Homeplace / Carol Grametbauer

Original price was: $12.00.Current price is: $6.00.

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poems by

Carol Grametbauer

ISBN: 9781-59948-676-5,  40 pages, $12

Projected Release Date:  May 7, 2018


CAROL GRAMETBAUER’s poems have appeared or are forthcoming in Appalachian Heritage, Appalachian Journal, Connecticut River Review, POEM, The Cabinet (published by Potomac Review), The Kerf, The Notebook, Pine Mountain Sand & Gravel, The Sow’s Ear Poetry Review, and Third Wednesday; in the online journals drafthorse, Still: The Journal, Fluent, and Maypop; and in a number of anthologies. Her first chapbook, Now & Then, was released by Finishing Line Press in 2014. She lives in Kingston, Tennessee, where she is chairman of the board of directors of Tennessee Mountain Writers.

Thomas Wolfe tells us you can’t go home again, but in Homeplace, Carol Grametbauer’s new collection, the sure ground of home is alive and within reach. In these evocative poems, feel “the sun of a different century,” the shadowed thresholds still bright in memory. “Blink, and it’s gone,” she writes in aromatic detail of her forged roots. Sometimes memory restores us, sometimes it hinders our journey. Come along on Grametbauer’s restorative journey—the acres, porch, arbor, wakerobin, and bannister—held as dear as our very breath. —Linda Parsons, This Shaky Earth and Mother Land

Can half-remembered dreams be resurrected? Can a ghost town be re-peopled? Over and over again, Carol Grametbauer answers yes. Each of these poems does exactly that, beautifully recalling the dead and giving new life to a ‘Homeplace’ not yet faded away. –Denton Loving

HOMEPLACE offers deep gifts of memory, dreams, both past and present. Carol Grametbauer’s thoughtful personal voice and vivid sensory details create a world readers must believe in. The sense of place in each location paints the wonder of home—family, flora, birdsong—shadows and light—moments lost and re-found on this charmed human stage. In her scattered detritus of decades, these rich words murmur like echoes of forgotten/ voices in the waning light… —Bill Brown

At the Window

She remembers the summers of her childhood,
leaf-green, the way in early June
they stretched ahead, long chains of days

with no apparent end; sweet anticipation
of sun-filled afternoons melting into long slow
twilights, chants of ally-ally-in-free

in the near-dark. How the tarred patches
on her street bubbled in the noonday heat,
how the shade that pooled under the arching

branches of the mock orange by the back steps
created a cool cave she could read in for hours.
The rusty-gate calls of jays in the mornings,

bees bumping through the tall purple phlox
by her grandmother’s front porch, the honeyed
crunch of sweet corn and watermelon

at Sunday supper. And then the way
that gilded eternity was truncated at last
by the lure of new school shoes, fresh tablets

and pencils, summer’s loss ignored in the clamor
of the yellow bus’s squealing brakes, bright
chatter outside classroom doors. Now,

decades later, she stands at the kitchen window
and sips coffee, watches a cool drizzle
shake yellowed leaves from walnuts and sumac,

the slow, sure dissolution of purple phlox,
mock orange, bird calls, bumblebees
trickling down the clouded pane.


Ghost Town

Another place lies close beneath this town
where I was raised – two-lane streets
under the four-lanes, all the storefronts different:
Schaffer’s Drugstore, Hummel’s IGA, the Isaly’s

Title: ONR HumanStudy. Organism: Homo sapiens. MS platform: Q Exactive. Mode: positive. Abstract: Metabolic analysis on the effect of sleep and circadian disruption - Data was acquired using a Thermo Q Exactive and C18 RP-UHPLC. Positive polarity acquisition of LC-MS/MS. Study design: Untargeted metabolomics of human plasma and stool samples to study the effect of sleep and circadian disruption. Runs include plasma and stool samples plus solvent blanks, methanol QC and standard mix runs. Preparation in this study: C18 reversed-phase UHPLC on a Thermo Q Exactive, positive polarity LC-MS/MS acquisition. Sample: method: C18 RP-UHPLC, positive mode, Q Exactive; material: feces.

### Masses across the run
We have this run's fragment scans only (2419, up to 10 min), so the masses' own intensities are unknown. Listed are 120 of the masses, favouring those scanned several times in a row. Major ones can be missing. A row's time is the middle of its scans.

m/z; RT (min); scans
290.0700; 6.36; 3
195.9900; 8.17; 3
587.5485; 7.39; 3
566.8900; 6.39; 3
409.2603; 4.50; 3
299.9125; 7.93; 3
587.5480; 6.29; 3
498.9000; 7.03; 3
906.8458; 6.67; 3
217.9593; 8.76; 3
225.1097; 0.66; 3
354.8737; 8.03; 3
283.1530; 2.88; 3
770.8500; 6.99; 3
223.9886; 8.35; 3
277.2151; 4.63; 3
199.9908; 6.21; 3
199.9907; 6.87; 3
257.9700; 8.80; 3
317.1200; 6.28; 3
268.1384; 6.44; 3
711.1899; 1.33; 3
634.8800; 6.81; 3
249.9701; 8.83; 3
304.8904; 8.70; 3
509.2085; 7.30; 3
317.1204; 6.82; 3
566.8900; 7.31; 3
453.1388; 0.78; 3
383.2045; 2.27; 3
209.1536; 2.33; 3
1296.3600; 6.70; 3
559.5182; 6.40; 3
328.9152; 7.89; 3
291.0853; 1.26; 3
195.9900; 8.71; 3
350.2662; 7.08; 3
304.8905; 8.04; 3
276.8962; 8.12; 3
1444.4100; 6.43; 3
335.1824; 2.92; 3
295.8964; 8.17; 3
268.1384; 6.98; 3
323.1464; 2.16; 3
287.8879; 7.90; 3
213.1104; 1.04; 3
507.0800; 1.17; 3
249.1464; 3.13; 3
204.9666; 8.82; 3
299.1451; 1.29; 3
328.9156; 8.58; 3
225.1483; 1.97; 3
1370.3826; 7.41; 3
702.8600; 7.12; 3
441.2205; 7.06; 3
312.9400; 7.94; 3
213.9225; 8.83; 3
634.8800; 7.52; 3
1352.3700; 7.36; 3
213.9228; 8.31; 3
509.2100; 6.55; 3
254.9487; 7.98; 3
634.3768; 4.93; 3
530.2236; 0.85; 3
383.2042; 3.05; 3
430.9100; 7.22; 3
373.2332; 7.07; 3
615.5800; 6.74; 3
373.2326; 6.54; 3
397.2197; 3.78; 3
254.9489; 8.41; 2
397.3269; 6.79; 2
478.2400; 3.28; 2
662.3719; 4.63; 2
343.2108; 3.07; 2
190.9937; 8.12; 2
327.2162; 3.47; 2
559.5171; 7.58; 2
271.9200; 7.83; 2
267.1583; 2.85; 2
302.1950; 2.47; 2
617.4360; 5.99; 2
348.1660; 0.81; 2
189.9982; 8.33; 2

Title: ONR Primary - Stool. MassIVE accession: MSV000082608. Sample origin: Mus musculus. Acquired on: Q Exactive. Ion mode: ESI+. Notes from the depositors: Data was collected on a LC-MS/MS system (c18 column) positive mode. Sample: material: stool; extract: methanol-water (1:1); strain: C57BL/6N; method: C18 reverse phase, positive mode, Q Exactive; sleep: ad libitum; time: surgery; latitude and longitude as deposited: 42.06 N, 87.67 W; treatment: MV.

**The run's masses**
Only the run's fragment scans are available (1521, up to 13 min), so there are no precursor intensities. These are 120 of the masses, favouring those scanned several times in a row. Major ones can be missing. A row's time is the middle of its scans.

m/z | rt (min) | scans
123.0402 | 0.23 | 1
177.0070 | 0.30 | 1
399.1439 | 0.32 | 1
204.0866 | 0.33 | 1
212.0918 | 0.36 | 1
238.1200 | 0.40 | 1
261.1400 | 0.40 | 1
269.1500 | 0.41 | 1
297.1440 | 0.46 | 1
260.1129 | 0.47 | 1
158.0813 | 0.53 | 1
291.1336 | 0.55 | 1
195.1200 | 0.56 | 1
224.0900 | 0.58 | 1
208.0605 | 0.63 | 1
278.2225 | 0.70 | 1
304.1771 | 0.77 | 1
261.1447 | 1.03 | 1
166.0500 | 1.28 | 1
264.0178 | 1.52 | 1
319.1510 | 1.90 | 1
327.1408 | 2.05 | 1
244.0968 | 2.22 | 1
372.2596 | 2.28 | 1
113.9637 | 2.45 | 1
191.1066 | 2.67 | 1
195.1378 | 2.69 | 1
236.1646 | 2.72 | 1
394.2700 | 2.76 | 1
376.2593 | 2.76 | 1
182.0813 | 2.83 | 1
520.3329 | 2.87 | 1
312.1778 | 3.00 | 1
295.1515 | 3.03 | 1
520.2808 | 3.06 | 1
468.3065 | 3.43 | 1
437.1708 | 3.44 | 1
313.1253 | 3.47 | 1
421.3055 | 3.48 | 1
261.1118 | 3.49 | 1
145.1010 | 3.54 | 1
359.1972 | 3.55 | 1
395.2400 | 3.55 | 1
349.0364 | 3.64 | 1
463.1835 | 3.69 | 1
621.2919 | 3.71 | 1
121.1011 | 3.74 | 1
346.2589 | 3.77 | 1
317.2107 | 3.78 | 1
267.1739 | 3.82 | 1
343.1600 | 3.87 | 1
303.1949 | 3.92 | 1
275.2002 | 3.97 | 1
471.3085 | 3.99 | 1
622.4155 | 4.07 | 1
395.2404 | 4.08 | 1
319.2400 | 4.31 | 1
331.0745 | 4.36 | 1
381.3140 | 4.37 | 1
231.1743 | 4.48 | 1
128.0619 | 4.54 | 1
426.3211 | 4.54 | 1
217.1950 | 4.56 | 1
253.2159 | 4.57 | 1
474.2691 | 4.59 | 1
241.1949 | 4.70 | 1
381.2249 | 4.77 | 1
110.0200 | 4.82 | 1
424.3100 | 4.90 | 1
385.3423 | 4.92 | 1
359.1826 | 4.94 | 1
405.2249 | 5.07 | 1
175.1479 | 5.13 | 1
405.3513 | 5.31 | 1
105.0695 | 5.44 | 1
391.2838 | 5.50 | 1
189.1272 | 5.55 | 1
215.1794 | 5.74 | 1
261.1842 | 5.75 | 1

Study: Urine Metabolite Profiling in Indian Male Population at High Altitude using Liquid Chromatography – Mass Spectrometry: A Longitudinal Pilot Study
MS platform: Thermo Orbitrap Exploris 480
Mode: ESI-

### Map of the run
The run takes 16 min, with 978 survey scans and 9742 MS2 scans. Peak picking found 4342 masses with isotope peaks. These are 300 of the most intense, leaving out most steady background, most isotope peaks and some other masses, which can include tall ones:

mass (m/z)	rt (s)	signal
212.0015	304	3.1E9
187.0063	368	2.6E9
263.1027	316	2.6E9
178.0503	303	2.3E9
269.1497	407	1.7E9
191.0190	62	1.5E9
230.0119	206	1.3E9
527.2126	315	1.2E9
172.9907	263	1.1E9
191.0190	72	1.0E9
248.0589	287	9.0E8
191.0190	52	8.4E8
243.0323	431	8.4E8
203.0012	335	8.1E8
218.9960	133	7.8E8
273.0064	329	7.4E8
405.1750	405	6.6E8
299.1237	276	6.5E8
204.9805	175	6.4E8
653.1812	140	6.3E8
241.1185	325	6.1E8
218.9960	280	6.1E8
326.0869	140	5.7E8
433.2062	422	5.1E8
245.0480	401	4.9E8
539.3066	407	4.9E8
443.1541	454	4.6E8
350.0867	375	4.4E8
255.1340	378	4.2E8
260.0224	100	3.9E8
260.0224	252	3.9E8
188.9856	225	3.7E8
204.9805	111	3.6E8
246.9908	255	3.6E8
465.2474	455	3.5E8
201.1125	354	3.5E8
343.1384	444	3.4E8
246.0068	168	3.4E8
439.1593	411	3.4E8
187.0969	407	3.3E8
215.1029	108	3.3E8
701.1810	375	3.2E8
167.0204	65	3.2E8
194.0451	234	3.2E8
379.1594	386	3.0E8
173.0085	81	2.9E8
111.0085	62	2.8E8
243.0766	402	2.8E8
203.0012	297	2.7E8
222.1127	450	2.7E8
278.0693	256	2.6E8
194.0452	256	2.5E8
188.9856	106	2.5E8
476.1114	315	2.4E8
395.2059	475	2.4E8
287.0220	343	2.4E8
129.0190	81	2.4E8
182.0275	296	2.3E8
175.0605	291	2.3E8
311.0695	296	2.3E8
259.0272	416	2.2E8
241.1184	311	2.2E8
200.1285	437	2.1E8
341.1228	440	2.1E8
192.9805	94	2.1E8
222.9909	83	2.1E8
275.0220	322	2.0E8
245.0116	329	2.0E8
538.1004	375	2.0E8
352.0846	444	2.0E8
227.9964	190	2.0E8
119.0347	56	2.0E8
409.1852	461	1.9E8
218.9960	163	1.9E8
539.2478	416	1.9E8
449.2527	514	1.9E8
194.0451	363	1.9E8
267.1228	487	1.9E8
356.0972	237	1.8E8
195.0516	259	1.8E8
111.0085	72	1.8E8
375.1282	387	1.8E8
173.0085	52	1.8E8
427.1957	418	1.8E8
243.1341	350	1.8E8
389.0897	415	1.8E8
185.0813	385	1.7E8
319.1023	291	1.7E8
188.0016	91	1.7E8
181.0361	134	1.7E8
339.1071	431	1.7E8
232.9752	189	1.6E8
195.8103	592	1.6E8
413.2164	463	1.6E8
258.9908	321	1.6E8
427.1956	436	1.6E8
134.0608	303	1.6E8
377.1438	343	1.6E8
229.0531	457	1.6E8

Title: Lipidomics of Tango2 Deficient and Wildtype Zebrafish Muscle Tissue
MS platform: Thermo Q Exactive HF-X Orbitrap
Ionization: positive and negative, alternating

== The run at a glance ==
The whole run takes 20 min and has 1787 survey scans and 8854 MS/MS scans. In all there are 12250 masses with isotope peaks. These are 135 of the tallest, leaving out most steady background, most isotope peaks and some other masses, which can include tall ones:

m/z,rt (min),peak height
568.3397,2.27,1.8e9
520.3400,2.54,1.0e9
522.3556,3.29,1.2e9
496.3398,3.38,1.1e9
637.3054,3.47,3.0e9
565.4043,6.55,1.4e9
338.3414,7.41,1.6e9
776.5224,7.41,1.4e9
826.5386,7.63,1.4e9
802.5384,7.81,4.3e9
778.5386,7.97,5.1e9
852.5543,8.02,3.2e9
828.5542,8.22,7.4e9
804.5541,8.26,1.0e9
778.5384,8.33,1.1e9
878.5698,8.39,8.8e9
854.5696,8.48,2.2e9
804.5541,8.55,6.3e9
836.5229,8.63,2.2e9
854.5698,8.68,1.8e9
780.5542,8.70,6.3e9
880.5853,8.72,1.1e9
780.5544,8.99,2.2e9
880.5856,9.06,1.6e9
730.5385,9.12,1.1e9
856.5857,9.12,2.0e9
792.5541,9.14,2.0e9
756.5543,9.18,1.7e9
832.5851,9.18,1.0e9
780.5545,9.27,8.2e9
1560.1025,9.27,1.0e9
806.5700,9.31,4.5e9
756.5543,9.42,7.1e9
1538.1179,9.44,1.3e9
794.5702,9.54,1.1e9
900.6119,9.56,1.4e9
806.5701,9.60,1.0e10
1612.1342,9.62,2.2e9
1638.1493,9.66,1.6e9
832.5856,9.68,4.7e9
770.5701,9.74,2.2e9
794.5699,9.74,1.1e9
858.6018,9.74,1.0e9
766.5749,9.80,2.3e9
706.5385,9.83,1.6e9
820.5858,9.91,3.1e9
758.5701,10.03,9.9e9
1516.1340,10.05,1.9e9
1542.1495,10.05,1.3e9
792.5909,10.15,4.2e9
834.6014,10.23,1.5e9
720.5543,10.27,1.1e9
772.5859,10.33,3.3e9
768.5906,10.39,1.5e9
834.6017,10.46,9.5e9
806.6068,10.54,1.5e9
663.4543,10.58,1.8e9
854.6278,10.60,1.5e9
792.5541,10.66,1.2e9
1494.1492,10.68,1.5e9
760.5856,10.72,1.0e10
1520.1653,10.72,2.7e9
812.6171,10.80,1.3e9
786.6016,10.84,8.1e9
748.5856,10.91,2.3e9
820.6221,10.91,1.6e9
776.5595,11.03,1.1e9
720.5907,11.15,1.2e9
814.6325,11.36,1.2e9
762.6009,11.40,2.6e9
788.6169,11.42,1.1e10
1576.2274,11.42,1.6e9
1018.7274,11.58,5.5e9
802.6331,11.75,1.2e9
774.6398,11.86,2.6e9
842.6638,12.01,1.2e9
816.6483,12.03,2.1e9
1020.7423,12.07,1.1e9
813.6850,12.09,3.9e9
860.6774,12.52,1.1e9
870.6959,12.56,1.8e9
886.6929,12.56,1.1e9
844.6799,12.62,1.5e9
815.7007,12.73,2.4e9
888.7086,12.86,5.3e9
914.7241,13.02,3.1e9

dairy that burned one noon when I was seven,
struggled across a snake’s-nest of fire hoses
on my way back to school after lunch: the charred black
smell hung over the square for a week. Its sidewalks
teem with familiar faces – Smitty, the traffic cop;
my spinster kindergarten teacher; Great-Uncle Aussie
striding to the barbershop in his black high-top shoes,
vestige of a time when that century was young.
Reverend Conklin tapping his cane at the curb,
old Mrs. Schiltz with the huge goiter like a second head
protruding from her neck: admonished not to stare,
I could not tear my eyes away.

It’s a ghost town,

this buried place, its residents half-remembered dreams,
alive to fewer of us each year. Traces of it
can still be seen, but most lies buried
under the scattered detritus of decades, and below
that, older apparitions still—shuffling horses tied outside
the dry goods store, dusty roads scored by wagon wheels,
the bell on the German schoolhouse tolling on an autumn
morning. Blink, and it’s gone: Traffic piles up
at stoplights that mark every intersection, skateboards
rattle across parking lots, pedestrians stare into
their phones. Beneath it all, the ghost town sleeps.



Each spring sun-faced daffodils bloom
in scattered clumps along weed-covered
steps, golden beacons pointing the way
along an overgrown path to nowhere.
It’s set just off the trail through the woods
that must once have been a road. I climb

the short grade, wade through clumps of bittercress
and broken stems of last year’s blackberries
and try, as I do each time I visit,
to pace off the foundation. Scattered
blackened stones from the old fireplace
lie beneath a chaos of English ivy

and the first purple blooms of deadnettle:
I imagine the family gathered here,
parents, a grandparent, little ones
together telling stories on a blustery
evening, stew simmering in the cookpot,
chestnut coals glowing underneath. Once

I found in the weeds a button the size
of a penny, cracked with age, and stroked it
in my palm as if to conjure them
the way they were when the hearth stood firm
and the mortared walls sheltered them from the world,
floorboards echoed with their footsteps. Amid

the tumbled stones and broomsedge I heard
a garbled, low-pitched murmuring, like
muffled voices in the distance — so real
I wheeled around, saw just a ragged row
of cedars where the back door must have been,
scaly leaves rustling in the March wind.